Whenever I get homesick for the land of my birth, I can always console myself with a dose of “Britishness” via the TV.
When we first moved here, I thought that BBC America would be my main reminder of home.
Many Americans are not aware that the British Broadcasting Corporation was set up in the 1920s when listening to the radio became a popular pastime. TV really did not take off in the United Kingdom until the queen’s coronation in 1953, when loyal subjects rushed out to buy TV sets to see this historic broadcast (in black and white of course).
Within the UK, the BBC is funded by a mandatory annual television license fee of approximately $220 which has to be paid by everybody that owns a TV set … basically a tax. This is a very different approach to the funding of public broadcasting in America, which relies on a combination of federal funding, donations and sponsorships rather than mandatory license fees.
Anyway, I soon realized that, with the exception of the BBC Worldwide News and occasional imported drama series, the choices made for the BBC America channel were not usually to my taste and seemed to be very male dominated. If I wanted to spend my evenings watching “Top Gear” (men behaving like boys as they go on driving trips and admire cars and other vehicles), followed by Gordon Ramsay (a very masculine chef with a colorful vocabulary shouting at people in various kitchens), British sports (often rugby) and finishing with a saucy Irish man teasing celebrities, then BBC America would be perfect for me.
However, I have now discovered the Public Broadcasting Service of America. Of course, PBS not only features high-quality scientific, musical and children’s TV, it also provides me with a welcome dose of English drama on a regular basis, primarily via “Masterpiece Classic.”
My current obsession is the fantastic “Downton Abbey” series, which has taken both the UK and the USA by storm. A British and American co-production, this award-winning, lavish period drama has caught the imagination of millions of people, and last year entered the Guinness Book of World Records as the “most critically acclaimed English language television show.”
“Downton Abbey” features the lives of an aristocratic British family (complete with an American countess whose wealth saved the family’s fortunes) and their servants from 1912 with the sinking of the Titanic through the first World War and into the 1920s.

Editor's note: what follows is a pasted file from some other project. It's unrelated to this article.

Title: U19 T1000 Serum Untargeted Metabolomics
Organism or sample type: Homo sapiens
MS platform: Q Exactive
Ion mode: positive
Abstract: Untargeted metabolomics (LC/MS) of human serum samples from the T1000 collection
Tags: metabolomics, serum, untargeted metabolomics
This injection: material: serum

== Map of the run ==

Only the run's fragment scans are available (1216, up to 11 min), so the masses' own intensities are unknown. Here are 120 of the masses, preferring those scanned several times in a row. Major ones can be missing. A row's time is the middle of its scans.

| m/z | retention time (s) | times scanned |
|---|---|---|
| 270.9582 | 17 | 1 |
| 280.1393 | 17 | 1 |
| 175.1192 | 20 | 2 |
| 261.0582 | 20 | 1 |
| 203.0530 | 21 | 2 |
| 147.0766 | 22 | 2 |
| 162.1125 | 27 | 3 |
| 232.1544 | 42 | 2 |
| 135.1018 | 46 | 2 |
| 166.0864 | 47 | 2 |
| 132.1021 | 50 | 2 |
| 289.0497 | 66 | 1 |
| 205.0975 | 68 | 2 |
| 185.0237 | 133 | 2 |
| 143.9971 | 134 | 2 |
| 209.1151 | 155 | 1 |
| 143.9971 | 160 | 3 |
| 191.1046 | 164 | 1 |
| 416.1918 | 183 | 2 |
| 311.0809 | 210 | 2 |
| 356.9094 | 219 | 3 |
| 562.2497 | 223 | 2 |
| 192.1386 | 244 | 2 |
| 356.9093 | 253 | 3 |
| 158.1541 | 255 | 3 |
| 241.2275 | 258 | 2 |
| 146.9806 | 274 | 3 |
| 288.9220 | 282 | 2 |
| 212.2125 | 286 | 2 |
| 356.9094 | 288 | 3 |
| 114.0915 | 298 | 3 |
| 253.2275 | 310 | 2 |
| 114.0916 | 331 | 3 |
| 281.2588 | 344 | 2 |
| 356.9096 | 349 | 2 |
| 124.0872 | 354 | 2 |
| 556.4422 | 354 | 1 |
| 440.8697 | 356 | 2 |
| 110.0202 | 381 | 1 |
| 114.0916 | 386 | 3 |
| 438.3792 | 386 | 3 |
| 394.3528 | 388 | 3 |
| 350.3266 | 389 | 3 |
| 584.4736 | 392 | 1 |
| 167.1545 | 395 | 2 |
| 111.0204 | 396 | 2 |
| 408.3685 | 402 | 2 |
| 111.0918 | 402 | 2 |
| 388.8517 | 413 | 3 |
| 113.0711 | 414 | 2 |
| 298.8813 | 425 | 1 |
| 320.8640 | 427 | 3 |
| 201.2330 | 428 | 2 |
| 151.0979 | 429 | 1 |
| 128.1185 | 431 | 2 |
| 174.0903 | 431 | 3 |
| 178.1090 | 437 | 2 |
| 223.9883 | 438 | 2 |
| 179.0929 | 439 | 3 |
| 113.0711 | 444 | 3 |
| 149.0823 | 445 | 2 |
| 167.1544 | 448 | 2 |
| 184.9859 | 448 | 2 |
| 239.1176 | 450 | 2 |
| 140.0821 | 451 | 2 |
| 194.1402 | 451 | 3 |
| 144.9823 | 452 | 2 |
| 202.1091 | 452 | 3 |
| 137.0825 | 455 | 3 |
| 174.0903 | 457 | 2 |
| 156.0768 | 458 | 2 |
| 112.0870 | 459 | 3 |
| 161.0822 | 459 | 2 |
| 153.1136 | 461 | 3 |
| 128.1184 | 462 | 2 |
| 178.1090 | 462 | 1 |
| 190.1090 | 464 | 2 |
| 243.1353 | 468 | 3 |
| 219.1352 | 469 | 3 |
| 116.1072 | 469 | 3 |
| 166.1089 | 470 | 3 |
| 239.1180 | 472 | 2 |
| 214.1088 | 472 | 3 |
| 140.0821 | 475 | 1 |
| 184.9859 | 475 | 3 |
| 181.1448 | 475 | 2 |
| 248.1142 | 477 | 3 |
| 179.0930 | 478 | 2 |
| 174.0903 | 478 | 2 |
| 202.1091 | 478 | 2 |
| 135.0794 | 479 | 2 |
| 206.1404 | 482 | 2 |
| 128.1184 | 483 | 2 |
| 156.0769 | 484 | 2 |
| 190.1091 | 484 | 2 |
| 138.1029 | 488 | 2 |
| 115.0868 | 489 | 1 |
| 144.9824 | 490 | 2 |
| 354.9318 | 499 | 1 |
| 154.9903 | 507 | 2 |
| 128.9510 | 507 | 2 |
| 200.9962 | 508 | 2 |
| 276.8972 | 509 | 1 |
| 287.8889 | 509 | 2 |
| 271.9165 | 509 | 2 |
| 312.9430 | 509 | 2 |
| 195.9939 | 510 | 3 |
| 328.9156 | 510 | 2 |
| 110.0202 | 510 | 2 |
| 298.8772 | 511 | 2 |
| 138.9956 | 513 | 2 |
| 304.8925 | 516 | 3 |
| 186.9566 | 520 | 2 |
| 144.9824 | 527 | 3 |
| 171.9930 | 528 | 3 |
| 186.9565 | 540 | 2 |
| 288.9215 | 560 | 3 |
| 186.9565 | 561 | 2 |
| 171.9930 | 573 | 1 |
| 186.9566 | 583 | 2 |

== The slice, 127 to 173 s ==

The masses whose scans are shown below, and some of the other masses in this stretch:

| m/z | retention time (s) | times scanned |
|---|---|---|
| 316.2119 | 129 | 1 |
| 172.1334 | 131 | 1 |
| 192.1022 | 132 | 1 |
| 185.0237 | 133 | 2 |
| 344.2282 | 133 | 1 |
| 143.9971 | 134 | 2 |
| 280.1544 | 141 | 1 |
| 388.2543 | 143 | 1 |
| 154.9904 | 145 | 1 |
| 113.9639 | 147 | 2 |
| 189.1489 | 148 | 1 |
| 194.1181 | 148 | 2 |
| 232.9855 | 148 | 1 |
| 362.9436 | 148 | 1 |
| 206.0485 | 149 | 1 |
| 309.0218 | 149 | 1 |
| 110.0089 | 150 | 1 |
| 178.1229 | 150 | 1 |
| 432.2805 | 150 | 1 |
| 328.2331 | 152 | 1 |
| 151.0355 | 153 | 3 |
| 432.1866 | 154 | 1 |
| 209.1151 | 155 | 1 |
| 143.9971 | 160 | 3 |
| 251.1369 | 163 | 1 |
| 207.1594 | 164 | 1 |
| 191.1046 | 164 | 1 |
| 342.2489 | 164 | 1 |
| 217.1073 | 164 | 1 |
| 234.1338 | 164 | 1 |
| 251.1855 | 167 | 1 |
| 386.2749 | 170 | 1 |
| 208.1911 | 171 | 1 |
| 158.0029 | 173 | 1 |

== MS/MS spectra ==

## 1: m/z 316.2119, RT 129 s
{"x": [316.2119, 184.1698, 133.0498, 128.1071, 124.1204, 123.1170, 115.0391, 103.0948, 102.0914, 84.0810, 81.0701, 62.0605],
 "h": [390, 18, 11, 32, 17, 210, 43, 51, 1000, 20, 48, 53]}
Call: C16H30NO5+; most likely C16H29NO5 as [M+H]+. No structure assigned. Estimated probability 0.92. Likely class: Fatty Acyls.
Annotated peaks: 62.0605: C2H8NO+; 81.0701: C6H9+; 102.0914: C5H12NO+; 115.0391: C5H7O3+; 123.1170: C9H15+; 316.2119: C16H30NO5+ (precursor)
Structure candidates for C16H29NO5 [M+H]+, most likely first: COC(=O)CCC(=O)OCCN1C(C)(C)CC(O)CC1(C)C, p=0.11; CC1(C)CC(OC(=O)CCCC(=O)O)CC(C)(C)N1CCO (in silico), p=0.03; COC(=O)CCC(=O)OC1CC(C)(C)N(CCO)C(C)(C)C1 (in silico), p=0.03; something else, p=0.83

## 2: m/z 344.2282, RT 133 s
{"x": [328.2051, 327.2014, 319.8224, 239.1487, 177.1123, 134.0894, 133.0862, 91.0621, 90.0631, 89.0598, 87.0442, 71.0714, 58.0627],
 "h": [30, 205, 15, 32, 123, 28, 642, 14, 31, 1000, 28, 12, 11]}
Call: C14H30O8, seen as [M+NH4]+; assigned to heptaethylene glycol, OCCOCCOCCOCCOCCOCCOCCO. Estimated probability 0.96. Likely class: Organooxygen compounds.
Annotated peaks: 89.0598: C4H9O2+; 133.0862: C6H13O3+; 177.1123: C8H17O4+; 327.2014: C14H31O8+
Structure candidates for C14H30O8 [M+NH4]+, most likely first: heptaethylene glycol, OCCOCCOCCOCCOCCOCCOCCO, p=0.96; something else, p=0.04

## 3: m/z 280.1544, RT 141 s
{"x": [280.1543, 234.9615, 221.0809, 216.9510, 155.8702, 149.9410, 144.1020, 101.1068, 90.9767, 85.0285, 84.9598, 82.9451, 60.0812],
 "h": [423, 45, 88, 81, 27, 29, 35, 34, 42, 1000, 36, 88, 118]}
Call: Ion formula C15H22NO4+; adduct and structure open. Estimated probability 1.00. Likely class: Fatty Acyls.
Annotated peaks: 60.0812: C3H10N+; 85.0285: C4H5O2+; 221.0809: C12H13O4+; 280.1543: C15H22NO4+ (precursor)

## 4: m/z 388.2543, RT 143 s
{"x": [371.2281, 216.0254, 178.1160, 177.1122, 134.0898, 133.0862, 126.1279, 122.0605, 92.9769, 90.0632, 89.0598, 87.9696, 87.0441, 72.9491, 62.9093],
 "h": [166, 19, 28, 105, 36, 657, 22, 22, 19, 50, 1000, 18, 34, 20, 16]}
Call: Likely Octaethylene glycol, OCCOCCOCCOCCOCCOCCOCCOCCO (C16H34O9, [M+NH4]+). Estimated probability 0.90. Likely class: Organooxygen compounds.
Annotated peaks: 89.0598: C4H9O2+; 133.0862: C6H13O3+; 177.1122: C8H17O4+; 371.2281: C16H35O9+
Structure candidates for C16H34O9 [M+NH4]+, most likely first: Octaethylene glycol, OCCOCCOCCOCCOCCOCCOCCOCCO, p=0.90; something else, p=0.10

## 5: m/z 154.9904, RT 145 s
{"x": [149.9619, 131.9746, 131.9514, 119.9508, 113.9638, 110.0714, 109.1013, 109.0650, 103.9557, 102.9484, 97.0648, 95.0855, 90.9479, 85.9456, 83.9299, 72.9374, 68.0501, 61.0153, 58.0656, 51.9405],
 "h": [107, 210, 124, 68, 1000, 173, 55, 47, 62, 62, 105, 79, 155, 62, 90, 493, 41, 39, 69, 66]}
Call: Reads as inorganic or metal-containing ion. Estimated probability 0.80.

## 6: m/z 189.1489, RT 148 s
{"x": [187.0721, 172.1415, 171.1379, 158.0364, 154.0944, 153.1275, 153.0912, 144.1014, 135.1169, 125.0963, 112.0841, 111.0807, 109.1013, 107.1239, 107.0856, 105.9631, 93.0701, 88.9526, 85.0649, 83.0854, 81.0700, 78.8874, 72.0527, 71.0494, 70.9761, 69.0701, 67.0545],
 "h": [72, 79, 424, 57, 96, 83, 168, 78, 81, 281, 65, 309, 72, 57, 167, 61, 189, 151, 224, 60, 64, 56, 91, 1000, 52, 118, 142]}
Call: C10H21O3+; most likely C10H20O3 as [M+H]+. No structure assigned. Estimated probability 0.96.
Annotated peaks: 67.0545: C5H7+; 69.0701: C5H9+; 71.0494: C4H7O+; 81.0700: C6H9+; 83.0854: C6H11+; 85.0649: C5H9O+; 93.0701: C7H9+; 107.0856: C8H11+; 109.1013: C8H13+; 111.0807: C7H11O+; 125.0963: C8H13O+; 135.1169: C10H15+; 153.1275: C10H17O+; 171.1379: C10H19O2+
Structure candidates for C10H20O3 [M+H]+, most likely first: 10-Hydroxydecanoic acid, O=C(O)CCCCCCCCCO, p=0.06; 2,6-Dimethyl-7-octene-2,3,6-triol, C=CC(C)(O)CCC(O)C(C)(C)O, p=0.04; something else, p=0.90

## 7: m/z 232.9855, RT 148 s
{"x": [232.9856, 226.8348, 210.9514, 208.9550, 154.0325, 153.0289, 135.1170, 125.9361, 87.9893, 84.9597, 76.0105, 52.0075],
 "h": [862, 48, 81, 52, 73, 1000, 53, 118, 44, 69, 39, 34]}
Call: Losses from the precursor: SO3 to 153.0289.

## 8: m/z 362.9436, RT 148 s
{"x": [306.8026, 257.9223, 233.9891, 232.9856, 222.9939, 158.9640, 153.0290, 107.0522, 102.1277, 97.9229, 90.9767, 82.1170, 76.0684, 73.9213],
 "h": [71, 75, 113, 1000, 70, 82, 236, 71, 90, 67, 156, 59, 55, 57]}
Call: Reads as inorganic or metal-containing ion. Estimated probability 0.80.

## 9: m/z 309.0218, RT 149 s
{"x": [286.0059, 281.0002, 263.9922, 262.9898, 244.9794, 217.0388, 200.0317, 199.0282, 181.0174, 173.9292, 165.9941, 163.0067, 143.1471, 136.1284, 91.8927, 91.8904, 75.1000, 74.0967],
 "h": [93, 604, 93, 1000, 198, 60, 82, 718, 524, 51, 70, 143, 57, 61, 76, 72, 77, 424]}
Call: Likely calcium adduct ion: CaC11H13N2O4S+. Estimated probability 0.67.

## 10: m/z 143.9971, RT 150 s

The current craze for this drama, which vividly depicts the differences in the lives of those living “upstairs” (the upper class family) and “downstairs” (servants whose wellbeing was dependent on the whims of their superiors), is fascinating. Of course, Britain used to be a much more class-ridden society where people’s positions were dependent not only on their wealth and education but primarily on their family’s pedigree. America was made great by the social mobility it offered to smart people willing to work hard to pursue their dreams to make — rather than inherit — their own wealth and position in society.
So why are so many people enthralled by this drama which reflects such a very different time with very different social values? There is probably a certain amount of looking back with rose-tinted spectacles to the perceived security of a relatively uncomplicated time when everybody knew their place. However, that is just my view — there is a great deal of debate in the media about this phenomenon.
In my opinion, the gorgeous costumes, sumptuous English countryside (with an unrealistically high percentage of sunny days) and interesting storylines based around momentous historical events add up to pure escapism.
Not everyone would agree with this. As Groucho Marx famously said, “I find television very educating. Every time somebody turns on the set, I go into the other room and read a book.”
God bless America!
Francis grew up in London, England and moved to Richmond Hill in 2009 with her American husband, Carl and English dogs – soon to be joined by an American West Highland Terrier! She can be contacted at www.lesleyfrancispr.com